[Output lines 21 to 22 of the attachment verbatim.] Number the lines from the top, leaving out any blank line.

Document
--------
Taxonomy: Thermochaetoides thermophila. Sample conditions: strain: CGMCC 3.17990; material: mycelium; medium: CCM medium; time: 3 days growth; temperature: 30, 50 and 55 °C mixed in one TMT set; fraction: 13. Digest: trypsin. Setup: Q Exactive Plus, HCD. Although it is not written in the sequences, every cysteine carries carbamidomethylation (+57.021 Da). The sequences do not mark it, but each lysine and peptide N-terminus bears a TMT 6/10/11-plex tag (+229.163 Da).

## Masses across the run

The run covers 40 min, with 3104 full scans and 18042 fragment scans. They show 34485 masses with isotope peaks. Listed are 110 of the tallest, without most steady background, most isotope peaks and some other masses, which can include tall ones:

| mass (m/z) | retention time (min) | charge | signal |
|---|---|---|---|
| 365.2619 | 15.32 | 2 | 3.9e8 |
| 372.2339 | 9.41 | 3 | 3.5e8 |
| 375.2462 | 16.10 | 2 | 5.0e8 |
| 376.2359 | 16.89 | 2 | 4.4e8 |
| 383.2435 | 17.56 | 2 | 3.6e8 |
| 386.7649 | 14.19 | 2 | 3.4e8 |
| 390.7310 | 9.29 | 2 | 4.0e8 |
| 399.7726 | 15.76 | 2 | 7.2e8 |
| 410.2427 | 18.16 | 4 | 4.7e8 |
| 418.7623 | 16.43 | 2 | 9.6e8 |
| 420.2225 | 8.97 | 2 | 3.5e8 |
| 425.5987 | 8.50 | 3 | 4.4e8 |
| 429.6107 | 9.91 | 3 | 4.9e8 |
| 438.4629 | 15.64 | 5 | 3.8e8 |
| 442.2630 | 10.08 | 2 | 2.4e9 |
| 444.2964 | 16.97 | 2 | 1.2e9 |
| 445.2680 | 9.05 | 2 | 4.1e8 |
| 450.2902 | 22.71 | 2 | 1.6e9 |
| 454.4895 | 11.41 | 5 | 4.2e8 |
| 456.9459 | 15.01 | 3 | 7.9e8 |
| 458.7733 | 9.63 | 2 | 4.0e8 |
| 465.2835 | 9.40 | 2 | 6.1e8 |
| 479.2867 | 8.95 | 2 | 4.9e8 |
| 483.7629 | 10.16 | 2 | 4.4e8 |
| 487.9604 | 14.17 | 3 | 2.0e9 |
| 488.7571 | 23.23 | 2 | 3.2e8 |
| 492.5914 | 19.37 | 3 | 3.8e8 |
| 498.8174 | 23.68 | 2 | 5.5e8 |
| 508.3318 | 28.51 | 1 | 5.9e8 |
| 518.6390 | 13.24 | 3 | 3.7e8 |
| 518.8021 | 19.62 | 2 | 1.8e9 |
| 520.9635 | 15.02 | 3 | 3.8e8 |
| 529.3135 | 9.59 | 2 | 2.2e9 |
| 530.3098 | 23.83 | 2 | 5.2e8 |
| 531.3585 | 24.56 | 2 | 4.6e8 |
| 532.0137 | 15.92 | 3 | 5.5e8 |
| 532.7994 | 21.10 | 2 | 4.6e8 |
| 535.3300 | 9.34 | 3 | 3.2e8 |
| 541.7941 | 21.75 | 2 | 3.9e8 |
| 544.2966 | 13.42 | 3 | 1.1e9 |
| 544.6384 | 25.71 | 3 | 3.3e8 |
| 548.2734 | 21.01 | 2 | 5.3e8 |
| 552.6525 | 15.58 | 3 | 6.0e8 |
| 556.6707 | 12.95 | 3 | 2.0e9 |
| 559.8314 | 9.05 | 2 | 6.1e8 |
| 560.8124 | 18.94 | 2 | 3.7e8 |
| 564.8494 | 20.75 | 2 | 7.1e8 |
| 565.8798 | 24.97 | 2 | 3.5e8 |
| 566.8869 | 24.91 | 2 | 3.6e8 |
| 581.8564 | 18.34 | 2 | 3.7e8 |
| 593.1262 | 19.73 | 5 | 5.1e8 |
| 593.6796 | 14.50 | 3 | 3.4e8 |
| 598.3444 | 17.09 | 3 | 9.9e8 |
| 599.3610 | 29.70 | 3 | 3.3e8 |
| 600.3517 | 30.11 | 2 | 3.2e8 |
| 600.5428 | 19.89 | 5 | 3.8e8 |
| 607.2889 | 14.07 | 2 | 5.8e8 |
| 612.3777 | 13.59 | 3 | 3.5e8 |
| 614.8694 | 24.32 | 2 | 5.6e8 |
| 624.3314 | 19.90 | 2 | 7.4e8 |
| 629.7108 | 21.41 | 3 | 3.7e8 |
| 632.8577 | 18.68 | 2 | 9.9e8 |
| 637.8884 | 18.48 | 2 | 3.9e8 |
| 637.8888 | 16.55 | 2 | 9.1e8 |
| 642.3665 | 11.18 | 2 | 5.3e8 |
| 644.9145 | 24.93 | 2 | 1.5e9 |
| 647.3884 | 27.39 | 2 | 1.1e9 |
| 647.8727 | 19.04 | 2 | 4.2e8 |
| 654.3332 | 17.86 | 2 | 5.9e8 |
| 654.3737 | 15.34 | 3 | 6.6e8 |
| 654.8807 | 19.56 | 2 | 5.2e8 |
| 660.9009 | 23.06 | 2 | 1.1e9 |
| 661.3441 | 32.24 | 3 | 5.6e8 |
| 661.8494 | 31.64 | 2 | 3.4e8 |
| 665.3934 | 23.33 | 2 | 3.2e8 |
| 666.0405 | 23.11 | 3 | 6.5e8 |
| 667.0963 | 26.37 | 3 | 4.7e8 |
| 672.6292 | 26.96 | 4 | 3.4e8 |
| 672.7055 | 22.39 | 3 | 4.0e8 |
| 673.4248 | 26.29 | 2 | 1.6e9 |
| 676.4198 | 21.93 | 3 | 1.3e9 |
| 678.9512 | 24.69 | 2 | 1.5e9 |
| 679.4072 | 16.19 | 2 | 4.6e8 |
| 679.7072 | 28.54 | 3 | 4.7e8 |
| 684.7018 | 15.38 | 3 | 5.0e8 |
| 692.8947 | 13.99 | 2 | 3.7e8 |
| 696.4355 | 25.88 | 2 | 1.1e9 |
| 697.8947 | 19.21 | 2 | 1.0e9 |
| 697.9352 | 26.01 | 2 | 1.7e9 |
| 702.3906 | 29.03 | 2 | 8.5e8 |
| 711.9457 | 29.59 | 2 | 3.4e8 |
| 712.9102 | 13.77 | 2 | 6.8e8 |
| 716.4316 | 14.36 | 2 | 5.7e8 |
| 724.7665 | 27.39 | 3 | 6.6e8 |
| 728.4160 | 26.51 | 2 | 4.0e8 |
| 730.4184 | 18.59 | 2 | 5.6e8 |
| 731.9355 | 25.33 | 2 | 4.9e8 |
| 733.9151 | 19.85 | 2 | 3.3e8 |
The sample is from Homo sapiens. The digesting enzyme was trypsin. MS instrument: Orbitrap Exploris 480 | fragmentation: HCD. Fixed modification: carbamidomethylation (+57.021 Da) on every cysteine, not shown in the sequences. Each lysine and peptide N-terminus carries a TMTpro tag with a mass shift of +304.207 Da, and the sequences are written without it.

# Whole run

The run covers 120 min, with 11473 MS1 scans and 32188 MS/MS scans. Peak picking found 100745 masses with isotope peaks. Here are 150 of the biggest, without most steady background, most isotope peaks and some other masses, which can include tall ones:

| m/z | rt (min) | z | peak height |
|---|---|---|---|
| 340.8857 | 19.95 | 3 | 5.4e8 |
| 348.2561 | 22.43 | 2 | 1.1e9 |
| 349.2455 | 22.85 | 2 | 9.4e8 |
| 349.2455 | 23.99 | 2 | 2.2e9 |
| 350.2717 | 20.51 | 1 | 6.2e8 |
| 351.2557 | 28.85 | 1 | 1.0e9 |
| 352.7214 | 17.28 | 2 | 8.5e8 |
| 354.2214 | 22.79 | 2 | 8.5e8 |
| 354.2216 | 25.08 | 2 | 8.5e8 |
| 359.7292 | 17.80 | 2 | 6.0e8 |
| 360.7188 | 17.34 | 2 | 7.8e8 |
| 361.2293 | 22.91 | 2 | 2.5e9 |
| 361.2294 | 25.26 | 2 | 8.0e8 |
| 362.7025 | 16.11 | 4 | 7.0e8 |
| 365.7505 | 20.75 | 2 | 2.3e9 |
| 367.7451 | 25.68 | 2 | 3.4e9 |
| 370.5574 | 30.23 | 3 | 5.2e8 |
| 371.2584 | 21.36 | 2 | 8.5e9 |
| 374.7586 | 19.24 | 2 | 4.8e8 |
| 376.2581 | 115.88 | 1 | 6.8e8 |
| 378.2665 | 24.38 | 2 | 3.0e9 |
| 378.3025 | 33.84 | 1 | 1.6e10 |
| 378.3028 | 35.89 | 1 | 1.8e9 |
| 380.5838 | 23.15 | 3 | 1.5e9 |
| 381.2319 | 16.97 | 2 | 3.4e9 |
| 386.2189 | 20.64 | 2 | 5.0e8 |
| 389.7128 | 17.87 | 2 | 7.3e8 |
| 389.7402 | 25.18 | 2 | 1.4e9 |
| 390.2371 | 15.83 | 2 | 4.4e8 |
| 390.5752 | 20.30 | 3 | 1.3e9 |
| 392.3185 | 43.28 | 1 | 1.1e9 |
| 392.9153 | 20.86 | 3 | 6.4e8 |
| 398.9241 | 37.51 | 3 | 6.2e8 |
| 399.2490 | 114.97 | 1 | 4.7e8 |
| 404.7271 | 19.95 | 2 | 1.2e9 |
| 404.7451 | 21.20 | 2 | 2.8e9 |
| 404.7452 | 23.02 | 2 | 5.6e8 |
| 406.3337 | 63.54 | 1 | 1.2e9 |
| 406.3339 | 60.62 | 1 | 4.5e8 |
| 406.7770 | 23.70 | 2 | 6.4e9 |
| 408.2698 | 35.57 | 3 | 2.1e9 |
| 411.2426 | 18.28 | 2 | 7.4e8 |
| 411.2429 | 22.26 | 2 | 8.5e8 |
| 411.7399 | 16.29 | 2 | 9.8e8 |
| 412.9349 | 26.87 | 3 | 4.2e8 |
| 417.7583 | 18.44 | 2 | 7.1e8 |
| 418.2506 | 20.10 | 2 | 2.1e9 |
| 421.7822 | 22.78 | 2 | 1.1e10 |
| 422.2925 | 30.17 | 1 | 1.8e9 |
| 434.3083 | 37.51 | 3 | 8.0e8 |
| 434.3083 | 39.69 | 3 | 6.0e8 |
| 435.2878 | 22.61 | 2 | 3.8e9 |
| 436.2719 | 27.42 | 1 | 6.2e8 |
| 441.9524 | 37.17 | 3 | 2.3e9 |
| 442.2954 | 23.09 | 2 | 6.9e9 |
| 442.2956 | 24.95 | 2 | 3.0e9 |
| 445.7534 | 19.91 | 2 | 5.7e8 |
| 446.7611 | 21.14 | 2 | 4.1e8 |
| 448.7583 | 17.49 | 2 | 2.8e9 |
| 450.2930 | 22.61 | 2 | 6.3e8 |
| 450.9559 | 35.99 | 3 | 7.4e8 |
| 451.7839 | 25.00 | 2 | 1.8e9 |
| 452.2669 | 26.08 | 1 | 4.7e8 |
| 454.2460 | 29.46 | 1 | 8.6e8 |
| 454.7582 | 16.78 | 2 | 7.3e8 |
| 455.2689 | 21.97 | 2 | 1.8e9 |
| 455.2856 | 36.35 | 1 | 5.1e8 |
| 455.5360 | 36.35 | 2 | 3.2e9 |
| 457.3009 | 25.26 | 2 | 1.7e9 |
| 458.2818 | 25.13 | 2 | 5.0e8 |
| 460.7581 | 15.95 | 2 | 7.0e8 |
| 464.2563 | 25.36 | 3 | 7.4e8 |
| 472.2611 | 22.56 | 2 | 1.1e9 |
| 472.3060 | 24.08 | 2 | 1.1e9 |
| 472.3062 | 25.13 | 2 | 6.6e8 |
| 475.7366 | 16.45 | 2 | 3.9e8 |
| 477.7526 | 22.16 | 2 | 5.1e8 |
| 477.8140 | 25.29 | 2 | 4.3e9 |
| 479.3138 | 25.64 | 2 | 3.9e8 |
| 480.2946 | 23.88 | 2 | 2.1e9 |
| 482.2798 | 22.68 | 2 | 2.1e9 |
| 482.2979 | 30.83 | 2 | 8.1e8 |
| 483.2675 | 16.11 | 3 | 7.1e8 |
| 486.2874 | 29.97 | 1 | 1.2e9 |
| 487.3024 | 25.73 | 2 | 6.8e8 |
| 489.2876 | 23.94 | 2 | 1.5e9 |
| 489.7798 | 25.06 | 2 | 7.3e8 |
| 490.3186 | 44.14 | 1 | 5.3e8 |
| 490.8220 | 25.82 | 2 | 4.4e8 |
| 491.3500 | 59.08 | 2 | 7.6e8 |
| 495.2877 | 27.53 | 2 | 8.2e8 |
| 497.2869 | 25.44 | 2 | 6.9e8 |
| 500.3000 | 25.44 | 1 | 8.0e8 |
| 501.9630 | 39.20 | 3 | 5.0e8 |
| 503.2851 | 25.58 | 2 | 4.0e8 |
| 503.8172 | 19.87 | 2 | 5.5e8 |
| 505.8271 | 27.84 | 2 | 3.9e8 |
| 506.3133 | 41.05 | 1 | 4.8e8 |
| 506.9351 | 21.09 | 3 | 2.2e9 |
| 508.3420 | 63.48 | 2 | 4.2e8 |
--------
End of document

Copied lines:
| 444.2964 | 16.97 | 2 | 1.2e9 |
| 445.2680 | 9.05 | 2 | 4.1e8 |